Flow Sensors

For Microfluidic Syringe and Pressure Pumps

 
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CLOSED-LOOP FEEDBACK: Flow sensors provide active feedback and precise flow control.

MODULAR: suitable for use with ExiGo syringe pumps, UniGo and 4U pressure pumps so you can mix-and-match syringe and pressure pumps giving greater flexibility for your microfluidic set-up.

FLOW RANGES: 1.5µL, 7µL, 80µL and 1mL sensors available.

LOW DEAD VOLUME: 1µL, 1.5µL, 5µL & 25µL dead volume for 1.5µL, 7µL, 80µL & 1mL sensors, respectively.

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HOW DOES IT WORK?

Measurement Principle

Flow sensors are based on the thermal mass flow measurement principle.  Each flow sensor includes a microchip with a microscopic heating element and 2 temperatures sensors on each side of the heating element.  They are built into the exterior of the flow channel wall, isolating them from the liquid.  The heating element adds a tiny amount of heat to the liquid.  As the liquid flows through the sensor, it carries the "heat cloud" downstream, as seen in the image.  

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The temperature sensor measures the temperature upstream and downstream of the heating element through the wall without touching the liquid.  Using the difference in upstream and downstream temperature, the microchip generates a linearised, fully calibrated digital output signal.

Key Benefits of this type of flow sensor include high-speed measurement (microsecond range); easy integration with standard connectors, and straight, unobstructed flow channels which contain no moving parts.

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DOWNLOADS

Experimental Set-ups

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How to use your flow sensor: Easy-to-use SmartFlo Program 

SMARTFLO:  Common commands for UniGo and 4U Pressure Pumps

SmartFlo is the software program used to program ExiGo syringe pumps and Unigo & 4U pressure pumps.  You can use SmartFlo to control the PID settings for your microfluidic pump.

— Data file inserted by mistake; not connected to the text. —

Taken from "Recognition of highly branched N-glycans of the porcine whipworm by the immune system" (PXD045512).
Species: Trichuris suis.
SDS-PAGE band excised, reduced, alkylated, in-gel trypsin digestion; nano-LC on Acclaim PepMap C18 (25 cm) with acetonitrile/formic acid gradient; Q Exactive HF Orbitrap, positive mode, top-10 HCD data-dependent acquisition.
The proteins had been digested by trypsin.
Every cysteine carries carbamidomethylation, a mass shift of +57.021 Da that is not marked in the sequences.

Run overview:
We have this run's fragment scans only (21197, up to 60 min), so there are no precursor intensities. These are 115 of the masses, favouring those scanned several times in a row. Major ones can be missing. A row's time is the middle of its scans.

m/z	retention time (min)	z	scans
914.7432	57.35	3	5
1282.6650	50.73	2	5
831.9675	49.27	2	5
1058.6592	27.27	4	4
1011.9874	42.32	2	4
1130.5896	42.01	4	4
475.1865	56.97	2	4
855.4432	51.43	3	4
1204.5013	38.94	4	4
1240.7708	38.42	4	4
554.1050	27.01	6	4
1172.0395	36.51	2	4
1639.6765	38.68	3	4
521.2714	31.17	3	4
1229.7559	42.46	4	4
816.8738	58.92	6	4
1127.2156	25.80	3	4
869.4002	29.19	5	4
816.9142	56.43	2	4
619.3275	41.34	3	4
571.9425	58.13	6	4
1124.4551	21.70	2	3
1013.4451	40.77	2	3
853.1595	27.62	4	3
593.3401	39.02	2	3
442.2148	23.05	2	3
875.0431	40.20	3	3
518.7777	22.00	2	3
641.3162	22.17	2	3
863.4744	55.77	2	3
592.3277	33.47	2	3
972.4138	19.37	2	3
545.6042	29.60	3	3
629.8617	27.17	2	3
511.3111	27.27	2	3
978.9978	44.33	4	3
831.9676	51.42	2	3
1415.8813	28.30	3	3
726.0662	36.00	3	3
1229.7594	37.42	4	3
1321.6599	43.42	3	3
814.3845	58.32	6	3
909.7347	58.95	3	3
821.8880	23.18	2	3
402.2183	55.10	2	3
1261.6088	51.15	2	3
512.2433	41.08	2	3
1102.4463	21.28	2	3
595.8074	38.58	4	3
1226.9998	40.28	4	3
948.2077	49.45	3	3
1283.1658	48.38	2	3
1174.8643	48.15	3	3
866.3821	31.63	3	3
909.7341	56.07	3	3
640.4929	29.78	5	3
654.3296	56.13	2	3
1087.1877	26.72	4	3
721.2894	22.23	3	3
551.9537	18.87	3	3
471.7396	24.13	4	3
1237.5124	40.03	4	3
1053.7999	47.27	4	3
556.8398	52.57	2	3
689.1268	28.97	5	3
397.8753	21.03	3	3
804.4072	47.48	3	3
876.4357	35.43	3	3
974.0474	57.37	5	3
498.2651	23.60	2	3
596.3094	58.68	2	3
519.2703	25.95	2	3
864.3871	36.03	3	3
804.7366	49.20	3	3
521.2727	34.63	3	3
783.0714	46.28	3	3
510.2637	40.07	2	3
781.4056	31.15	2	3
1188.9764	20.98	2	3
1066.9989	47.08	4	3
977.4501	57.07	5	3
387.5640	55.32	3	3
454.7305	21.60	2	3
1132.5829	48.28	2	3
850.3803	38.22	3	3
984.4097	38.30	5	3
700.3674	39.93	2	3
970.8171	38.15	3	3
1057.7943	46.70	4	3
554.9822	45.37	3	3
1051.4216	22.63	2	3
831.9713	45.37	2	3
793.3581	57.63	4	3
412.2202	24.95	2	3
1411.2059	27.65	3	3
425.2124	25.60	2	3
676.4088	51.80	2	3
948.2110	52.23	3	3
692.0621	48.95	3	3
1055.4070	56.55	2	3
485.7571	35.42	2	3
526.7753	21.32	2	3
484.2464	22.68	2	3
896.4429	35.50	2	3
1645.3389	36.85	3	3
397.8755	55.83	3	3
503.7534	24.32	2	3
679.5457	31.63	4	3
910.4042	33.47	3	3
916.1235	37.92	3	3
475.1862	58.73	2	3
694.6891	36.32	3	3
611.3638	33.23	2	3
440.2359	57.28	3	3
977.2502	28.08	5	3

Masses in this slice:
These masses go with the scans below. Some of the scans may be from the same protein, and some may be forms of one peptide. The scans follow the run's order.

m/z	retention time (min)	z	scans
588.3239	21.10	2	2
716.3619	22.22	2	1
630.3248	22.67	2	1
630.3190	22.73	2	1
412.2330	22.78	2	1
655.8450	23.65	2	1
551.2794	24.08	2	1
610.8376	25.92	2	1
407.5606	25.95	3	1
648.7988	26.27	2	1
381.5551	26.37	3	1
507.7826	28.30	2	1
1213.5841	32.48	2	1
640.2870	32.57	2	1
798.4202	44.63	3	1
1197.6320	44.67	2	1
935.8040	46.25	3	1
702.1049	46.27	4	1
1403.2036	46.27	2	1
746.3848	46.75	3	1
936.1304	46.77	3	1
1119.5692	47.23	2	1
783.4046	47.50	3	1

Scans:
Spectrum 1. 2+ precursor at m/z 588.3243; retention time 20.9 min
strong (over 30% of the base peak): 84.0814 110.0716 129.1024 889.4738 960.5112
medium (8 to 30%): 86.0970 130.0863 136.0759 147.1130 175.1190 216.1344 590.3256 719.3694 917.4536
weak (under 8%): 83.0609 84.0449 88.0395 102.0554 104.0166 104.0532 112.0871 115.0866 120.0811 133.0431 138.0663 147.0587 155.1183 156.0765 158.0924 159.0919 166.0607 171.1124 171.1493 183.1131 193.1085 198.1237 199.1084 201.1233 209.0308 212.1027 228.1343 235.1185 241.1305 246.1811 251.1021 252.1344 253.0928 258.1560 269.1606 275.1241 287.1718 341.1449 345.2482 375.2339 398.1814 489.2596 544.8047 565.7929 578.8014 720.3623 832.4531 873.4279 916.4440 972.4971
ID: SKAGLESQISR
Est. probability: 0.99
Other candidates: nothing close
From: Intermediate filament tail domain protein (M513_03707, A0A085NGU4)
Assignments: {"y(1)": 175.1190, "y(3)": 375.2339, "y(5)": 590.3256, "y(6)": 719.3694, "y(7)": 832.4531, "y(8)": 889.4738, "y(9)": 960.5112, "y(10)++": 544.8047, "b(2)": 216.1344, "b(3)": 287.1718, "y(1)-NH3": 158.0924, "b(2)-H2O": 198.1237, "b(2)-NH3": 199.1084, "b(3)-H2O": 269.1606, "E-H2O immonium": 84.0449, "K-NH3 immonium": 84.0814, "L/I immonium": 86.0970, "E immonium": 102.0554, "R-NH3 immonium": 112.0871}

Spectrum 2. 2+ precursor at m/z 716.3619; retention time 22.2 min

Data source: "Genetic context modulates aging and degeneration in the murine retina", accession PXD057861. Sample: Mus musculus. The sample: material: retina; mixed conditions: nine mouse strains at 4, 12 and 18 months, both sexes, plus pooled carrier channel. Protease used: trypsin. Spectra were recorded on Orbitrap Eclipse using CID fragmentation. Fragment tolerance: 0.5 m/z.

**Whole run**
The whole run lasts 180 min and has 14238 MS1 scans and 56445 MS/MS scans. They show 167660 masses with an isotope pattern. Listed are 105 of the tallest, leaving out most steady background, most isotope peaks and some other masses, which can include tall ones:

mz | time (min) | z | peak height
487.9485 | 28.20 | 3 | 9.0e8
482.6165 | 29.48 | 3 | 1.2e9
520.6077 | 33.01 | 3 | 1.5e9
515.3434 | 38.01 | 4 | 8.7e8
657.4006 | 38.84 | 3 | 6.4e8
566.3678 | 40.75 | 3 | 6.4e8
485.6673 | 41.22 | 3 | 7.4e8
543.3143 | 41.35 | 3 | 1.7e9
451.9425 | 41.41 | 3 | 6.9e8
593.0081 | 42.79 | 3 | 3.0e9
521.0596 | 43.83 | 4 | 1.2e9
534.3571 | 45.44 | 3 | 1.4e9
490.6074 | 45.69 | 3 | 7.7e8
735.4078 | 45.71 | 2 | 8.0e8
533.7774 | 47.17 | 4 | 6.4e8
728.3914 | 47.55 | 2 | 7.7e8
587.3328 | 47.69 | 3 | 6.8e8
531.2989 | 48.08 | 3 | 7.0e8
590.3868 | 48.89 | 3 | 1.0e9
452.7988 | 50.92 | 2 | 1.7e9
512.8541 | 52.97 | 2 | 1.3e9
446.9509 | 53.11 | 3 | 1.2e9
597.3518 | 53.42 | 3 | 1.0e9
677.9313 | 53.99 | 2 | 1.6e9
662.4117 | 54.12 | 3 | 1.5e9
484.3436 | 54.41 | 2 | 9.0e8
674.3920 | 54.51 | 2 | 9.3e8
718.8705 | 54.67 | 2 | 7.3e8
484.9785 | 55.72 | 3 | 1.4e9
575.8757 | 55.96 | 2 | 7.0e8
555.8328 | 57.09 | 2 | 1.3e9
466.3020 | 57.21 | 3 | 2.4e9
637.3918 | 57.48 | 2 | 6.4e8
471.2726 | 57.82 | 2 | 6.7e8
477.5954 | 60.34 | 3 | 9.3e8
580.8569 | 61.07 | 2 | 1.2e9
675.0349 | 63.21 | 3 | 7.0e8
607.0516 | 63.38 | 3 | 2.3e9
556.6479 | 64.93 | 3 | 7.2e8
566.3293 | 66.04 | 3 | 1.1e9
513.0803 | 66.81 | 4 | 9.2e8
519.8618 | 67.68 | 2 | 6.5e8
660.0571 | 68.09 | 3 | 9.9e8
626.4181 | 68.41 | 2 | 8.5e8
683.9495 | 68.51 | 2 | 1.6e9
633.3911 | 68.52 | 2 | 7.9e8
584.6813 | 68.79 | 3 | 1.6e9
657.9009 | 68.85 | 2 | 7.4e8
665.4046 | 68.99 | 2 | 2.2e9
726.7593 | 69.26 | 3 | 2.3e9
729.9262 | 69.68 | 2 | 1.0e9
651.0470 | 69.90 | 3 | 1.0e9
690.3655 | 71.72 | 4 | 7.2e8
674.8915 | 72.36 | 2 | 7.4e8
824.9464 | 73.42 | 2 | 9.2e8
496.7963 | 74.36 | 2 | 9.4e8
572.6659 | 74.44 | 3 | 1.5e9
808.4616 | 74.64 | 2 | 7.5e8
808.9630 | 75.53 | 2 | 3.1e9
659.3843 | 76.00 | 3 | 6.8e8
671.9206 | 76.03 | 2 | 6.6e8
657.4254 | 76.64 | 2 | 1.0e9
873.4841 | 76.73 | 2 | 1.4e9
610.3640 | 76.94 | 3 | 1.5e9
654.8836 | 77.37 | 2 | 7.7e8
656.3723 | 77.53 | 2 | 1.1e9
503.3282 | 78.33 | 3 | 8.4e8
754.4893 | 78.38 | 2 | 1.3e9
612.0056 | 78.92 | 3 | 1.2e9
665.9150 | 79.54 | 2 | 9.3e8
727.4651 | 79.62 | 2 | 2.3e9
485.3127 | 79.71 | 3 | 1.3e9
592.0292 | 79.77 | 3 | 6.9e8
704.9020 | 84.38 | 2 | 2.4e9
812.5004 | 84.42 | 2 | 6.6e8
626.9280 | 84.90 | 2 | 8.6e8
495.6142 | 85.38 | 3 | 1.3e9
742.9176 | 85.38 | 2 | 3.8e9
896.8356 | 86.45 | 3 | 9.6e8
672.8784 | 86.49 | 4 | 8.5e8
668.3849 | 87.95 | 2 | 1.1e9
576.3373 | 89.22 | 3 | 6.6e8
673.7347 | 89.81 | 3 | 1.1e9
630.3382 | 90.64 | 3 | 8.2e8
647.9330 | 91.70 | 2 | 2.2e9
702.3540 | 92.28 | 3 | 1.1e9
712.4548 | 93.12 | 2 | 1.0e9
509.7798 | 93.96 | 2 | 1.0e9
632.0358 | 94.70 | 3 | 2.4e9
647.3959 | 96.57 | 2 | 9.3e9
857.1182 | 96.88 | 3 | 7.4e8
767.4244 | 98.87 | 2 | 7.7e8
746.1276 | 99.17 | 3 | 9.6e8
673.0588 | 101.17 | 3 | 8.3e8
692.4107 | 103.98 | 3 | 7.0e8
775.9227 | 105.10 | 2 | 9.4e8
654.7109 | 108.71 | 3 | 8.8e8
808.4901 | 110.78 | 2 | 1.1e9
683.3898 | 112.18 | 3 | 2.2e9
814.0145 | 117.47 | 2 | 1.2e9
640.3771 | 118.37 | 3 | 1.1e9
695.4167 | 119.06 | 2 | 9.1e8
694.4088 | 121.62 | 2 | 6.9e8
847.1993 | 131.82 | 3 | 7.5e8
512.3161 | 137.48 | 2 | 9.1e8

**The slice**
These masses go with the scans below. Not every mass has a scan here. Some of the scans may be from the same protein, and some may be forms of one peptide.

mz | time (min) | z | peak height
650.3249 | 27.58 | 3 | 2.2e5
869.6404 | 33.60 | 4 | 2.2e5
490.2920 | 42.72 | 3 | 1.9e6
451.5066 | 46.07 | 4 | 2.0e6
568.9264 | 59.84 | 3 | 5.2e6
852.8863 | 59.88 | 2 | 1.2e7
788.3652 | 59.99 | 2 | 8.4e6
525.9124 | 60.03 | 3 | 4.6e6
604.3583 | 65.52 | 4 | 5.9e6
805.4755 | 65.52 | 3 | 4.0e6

Proportional (Kp): The proportional gain defines how quickly the system will change its output to reduce the existing error (Flow rate set point minus current flow rate). Therefore, the proportional parameter will increase the speed of the control system response. However, if the proportional value is too large, the system will begin to oscillate. Using P parameter on its own may lead to a Steady-State error (offset) between desired flow rate and current flow rate.

Integral (Ki): The integral term sums the instantaneous flow rate error over time and gives the accumulated offset that should have been corrected. Thus, its main purpose is to drive the flow rate Steady-State error to zero. A large value of the Integral parameter may cause the system to overshoot the set point value and even oscillate.

Derivative (Kd): The derivative term is proportional to the rate of change of the system output (pump flow rate). Therefore it “predicts” the system behaviour decreasing the system output if the flow rate is changing rapidly. This parameter helps to reduce overshoot and settling time but an incorrect value may cause the system to become unstable.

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How to tune the PID settings:

1. Set all parameters to 0.

2. Increase P and change the set point until the dynamic response of the pump is fast enough without oscillating.

3. Increase gradually I value in order to minimize the Steady-State error. Integral parameter can be any value between 0 and 1 but it is very sensitive and may cause the system to oscillate. Therefore it is recommended to start using a value of 0.001. A value over 0.1 will probably lead the system to become unstable.

4. In case of a large overshoot when changing the set point, increase the D value gradually until the optimal ratio overshoot/response time is achieved. However, a large value of D may slow down the dynamic response of the system.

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Flow Sensor Coefficients:

Cellix’s flow sensors are calibrated for aqueous solutions by default. Running other liquids such as oils, IPAs etc, through the sensor using the default coefficient would result in an incorrect flow rate reading.  However it is possible to add a custom calibration coefficient to correct the reading.[1]

 

Warning: Introducing the wrong coefficient might lead to an incorrect flow measurement and cause damage to your pump and/or your setup. Please, contact Cellix for more information on how to use custom calibration coefficients.

Create Custom Calibration Coefficients for Different Sample Types:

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Connecting your Flow Sensor

It is easy to connect your flow sensor to your microfluidic pump - this is done by standard connectors.  We use the same connectors (1/32" black nut & ferrule) for 1.0µL, 7.0µL and 80uL sensors.  For 1.0mL sensors, we use ¼” - 28 black PPS nut, flangeless.  See the following table as a guide for which connectors and tubing are used for 1.0µL, 7.0µL, 80uL and 1.0mL sensors.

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APPLICATIONS

  • Droplet Generation

  • Precise multichannel mixing, multilaminar flow studies

  • Hydrodynamic flow focusing

  • Organ-on-chip studies

  • VOC analysis

APPLICATION VIDEOS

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Tubing & Connectors

 
 

DEMONSTRATIONS & HOW TO...

 

TRAINING VIDEOS